Prying into protocols
Just spotted an interesting letter in last week’s Lancet discussing selective reporting of clinical trials. This may sound like something you’ve heard many times before (eg here) but in the Lancet letter the authors describe what happenned to trials for which the original protocols were posted on Lancet’s own website.
Evidence regarding selective reporting has been around for a while (eg the 2004 study mentioned above pulled out a set of protocols approved by Danish ethics committees, and matched them up with corresponding results publications. The authors showed that 62% of trials had “at least 1 primary outcome that was changed, introduced, or omitted”). However, at the moment very few trial protocols are ever published; the decision to publish or not is entirely voluntary, and very few journals offer the service. The Lancet offers protocol review – although the page is a bit hard to find), as do many of the BioMed Central journals.
In their letter to the Lancet, Al-Marzouki and colleagues describe how, for the set of trials they examined, unreported or switched primary and secondary outcomes were common, with no explanation for why outcomes were included, left out, or changed between the original plan and final report. What’s amazing here is that this phenomenon occurs despite the fact that the protocol has been made public at an early stage, entirely voluntarily, and that triallists are presumably aware that as a result their eventual papers might be compared against the original analysis plans.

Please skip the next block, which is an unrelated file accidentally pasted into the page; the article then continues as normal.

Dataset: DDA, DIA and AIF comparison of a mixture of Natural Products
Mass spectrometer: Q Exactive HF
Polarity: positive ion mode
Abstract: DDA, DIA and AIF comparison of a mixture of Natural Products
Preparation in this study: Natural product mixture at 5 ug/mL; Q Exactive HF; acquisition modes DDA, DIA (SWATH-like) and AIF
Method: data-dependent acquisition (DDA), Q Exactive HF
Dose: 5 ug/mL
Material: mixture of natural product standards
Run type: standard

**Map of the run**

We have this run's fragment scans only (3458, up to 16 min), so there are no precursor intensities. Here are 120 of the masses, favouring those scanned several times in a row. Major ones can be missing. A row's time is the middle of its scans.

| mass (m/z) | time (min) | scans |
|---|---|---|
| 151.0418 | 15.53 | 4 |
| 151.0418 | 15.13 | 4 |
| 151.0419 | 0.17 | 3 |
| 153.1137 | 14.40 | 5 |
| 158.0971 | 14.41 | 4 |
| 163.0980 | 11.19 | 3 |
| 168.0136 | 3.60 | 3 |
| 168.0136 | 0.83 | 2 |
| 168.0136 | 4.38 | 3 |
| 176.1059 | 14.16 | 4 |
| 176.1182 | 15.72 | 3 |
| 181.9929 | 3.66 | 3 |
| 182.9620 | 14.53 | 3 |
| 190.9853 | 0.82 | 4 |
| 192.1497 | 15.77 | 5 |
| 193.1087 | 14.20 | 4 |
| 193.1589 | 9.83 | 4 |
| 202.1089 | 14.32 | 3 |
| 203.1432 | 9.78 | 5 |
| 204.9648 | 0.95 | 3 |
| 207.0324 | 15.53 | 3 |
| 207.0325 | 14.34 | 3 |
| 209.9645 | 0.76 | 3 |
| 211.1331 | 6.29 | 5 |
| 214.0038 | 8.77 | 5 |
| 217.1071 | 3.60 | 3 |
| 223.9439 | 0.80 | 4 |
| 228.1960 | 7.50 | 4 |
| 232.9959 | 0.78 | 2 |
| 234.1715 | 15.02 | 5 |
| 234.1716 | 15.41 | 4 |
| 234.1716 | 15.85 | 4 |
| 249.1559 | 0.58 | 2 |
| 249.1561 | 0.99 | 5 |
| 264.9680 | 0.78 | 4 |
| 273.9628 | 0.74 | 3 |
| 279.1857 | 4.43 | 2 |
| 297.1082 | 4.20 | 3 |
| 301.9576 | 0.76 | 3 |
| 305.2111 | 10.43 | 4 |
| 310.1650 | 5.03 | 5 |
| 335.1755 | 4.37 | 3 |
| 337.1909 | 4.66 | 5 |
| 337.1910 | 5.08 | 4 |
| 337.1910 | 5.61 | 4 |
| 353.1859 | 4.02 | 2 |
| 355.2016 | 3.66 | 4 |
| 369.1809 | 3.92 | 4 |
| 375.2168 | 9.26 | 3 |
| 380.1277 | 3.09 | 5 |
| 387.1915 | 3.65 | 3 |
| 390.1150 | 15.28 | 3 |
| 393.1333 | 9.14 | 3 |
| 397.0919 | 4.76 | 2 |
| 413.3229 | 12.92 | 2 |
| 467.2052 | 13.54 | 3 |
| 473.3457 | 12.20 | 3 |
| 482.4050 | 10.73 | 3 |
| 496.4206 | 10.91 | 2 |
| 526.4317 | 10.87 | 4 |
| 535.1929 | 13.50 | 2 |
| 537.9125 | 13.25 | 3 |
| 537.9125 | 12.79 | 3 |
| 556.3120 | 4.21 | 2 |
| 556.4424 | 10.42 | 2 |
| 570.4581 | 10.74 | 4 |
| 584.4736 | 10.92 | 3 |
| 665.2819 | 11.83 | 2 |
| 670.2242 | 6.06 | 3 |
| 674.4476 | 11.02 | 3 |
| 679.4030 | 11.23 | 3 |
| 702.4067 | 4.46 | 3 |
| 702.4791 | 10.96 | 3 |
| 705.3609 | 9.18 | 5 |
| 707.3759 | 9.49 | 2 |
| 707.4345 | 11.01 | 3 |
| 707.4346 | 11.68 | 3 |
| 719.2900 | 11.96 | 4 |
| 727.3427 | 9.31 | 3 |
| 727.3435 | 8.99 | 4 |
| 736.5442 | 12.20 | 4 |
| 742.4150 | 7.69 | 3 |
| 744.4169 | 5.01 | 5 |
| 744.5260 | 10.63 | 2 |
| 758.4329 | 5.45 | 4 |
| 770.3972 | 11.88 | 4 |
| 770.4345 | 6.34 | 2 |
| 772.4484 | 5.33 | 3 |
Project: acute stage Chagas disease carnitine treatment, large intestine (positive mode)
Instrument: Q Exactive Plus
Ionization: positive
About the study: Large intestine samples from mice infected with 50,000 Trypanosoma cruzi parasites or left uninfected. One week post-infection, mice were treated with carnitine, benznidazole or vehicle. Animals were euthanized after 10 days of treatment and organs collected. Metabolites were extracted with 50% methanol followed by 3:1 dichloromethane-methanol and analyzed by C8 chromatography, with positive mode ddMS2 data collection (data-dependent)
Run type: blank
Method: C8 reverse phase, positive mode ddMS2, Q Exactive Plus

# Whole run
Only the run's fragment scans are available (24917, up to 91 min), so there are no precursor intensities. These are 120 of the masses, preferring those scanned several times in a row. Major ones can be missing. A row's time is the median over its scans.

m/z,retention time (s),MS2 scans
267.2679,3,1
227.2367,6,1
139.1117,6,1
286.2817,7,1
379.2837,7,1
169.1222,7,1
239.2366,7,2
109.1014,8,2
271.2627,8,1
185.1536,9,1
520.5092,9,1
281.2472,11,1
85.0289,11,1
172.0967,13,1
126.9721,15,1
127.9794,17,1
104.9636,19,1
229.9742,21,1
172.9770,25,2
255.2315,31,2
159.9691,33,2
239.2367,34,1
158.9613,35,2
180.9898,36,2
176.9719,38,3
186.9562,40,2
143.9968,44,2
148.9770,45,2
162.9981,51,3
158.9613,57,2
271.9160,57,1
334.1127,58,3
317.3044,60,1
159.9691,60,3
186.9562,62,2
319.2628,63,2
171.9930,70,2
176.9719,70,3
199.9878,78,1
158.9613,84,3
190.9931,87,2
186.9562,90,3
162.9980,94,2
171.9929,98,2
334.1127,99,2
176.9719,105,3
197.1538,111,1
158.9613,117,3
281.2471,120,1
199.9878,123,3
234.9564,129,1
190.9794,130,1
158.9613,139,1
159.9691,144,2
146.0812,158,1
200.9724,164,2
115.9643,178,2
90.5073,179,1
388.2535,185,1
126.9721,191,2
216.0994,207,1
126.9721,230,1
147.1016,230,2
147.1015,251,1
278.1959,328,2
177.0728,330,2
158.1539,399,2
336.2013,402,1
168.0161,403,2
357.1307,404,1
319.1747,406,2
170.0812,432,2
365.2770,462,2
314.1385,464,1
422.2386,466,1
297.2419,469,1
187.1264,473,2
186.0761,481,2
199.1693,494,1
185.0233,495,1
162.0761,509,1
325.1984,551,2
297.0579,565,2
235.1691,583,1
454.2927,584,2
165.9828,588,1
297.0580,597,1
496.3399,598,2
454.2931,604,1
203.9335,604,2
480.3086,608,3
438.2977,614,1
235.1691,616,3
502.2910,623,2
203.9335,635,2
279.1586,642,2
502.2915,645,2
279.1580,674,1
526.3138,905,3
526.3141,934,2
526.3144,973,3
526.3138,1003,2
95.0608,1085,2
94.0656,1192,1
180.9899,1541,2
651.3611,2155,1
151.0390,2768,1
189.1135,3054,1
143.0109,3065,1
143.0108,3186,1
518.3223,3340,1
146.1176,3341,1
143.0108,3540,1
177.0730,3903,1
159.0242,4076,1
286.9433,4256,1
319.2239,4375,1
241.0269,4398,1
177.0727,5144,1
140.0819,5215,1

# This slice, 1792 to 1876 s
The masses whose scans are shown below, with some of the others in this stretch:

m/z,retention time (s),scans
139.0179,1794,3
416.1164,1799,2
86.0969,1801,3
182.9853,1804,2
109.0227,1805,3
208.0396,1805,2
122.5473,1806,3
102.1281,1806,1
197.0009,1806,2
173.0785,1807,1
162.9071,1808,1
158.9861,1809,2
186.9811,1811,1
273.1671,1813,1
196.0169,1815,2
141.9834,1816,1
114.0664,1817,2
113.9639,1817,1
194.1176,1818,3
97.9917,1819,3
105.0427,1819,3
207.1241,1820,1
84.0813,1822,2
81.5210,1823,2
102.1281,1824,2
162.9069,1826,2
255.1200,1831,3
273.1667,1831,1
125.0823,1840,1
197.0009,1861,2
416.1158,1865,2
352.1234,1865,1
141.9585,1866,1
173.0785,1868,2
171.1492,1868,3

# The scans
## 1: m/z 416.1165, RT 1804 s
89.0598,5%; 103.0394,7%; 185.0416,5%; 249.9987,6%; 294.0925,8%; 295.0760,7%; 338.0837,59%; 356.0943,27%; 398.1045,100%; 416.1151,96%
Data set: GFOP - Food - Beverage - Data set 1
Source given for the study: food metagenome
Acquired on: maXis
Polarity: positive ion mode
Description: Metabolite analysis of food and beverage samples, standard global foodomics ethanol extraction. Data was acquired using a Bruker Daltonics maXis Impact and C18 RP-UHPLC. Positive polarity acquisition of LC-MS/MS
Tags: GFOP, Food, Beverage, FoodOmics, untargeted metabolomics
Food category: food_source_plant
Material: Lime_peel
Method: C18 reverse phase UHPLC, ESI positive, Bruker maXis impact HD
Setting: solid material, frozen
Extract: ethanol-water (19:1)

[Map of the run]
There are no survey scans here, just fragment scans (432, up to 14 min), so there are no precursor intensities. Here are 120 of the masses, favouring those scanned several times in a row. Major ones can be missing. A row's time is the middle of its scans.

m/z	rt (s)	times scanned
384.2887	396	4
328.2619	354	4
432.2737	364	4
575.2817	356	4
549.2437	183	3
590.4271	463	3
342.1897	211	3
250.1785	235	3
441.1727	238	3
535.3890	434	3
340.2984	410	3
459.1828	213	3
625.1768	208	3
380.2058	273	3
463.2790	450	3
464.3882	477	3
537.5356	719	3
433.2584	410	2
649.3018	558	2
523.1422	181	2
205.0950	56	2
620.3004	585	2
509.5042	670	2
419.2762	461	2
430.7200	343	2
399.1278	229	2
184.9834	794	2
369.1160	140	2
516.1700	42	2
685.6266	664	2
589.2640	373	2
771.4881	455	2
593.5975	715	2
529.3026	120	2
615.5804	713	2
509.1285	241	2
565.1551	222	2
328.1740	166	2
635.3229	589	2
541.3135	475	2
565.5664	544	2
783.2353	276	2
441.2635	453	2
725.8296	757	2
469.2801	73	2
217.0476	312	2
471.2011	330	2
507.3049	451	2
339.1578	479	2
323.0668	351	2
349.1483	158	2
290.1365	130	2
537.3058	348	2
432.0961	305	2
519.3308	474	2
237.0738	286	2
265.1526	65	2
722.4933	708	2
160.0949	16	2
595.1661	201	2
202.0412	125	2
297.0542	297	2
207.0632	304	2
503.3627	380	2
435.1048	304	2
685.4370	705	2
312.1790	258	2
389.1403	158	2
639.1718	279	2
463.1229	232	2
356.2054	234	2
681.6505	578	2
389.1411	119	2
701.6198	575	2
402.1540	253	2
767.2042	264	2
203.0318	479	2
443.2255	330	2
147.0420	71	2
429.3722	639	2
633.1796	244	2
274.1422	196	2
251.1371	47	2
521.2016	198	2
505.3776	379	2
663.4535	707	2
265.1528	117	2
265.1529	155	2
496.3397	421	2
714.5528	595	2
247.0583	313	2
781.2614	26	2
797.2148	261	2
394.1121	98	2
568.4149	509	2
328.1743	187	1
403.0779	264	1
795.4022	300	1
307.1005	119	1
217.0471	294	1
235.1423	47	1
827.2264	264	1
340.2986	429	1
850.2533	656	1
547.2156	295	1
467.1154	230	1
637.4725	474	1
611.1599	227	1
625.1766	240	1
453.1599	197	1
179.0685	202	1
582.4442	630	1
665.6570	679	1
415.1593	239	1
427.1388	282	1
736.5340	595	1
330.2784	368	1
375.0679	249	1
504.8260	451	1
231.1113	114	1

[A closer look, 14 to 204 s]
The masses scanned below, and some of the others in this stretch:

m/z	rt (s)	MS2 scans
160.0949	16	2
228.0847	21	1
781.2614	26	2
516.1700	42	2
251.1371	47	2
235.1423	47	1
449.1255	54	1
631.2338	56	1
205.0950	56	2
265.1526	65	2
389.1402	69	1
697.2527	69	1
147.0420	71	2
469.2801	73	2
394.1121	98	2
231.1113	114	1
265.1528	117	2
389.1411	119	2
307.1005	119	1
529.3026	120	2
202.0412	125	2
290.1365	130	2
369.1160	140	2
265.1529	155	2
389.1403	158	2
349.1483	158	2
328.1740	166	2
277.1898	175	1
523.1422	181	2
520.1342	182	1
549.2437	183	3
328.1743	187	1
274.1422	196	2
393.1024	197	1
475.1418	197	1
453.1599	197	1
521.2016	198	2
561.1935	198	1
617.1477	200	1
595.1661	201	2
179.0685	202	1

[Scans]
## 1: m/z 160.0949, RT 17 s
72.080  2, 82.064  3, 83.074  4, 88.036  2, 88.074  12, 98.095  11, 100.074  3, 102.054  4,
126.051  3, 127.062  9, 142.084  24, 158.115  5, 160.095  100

PLoS Medicine doesn’t offer protocol review, but we do require authors to send us copies of the trial protocol when they submit their papers. We, our reviewers and academic editors find it’s an incredibly tough job to compare submitted trial reports against protocols, but do occasionally find discrepancies. Al-Marzouki and colleagues suggest that a universal standard for protocols might simplify the process – but we’re not there yet. The Good Clinical Practice guidelines provide a format – but only for trials done by drug or device companies to gain regulatory approval. Sadly it seems that in order to carry out a thorough scientific evaluation of a submitted trial, someone — either an editor, reviewer, or careful reader — has to …. actually read through the entire protocol… plus the report of course. Surely technology can give us something better than this?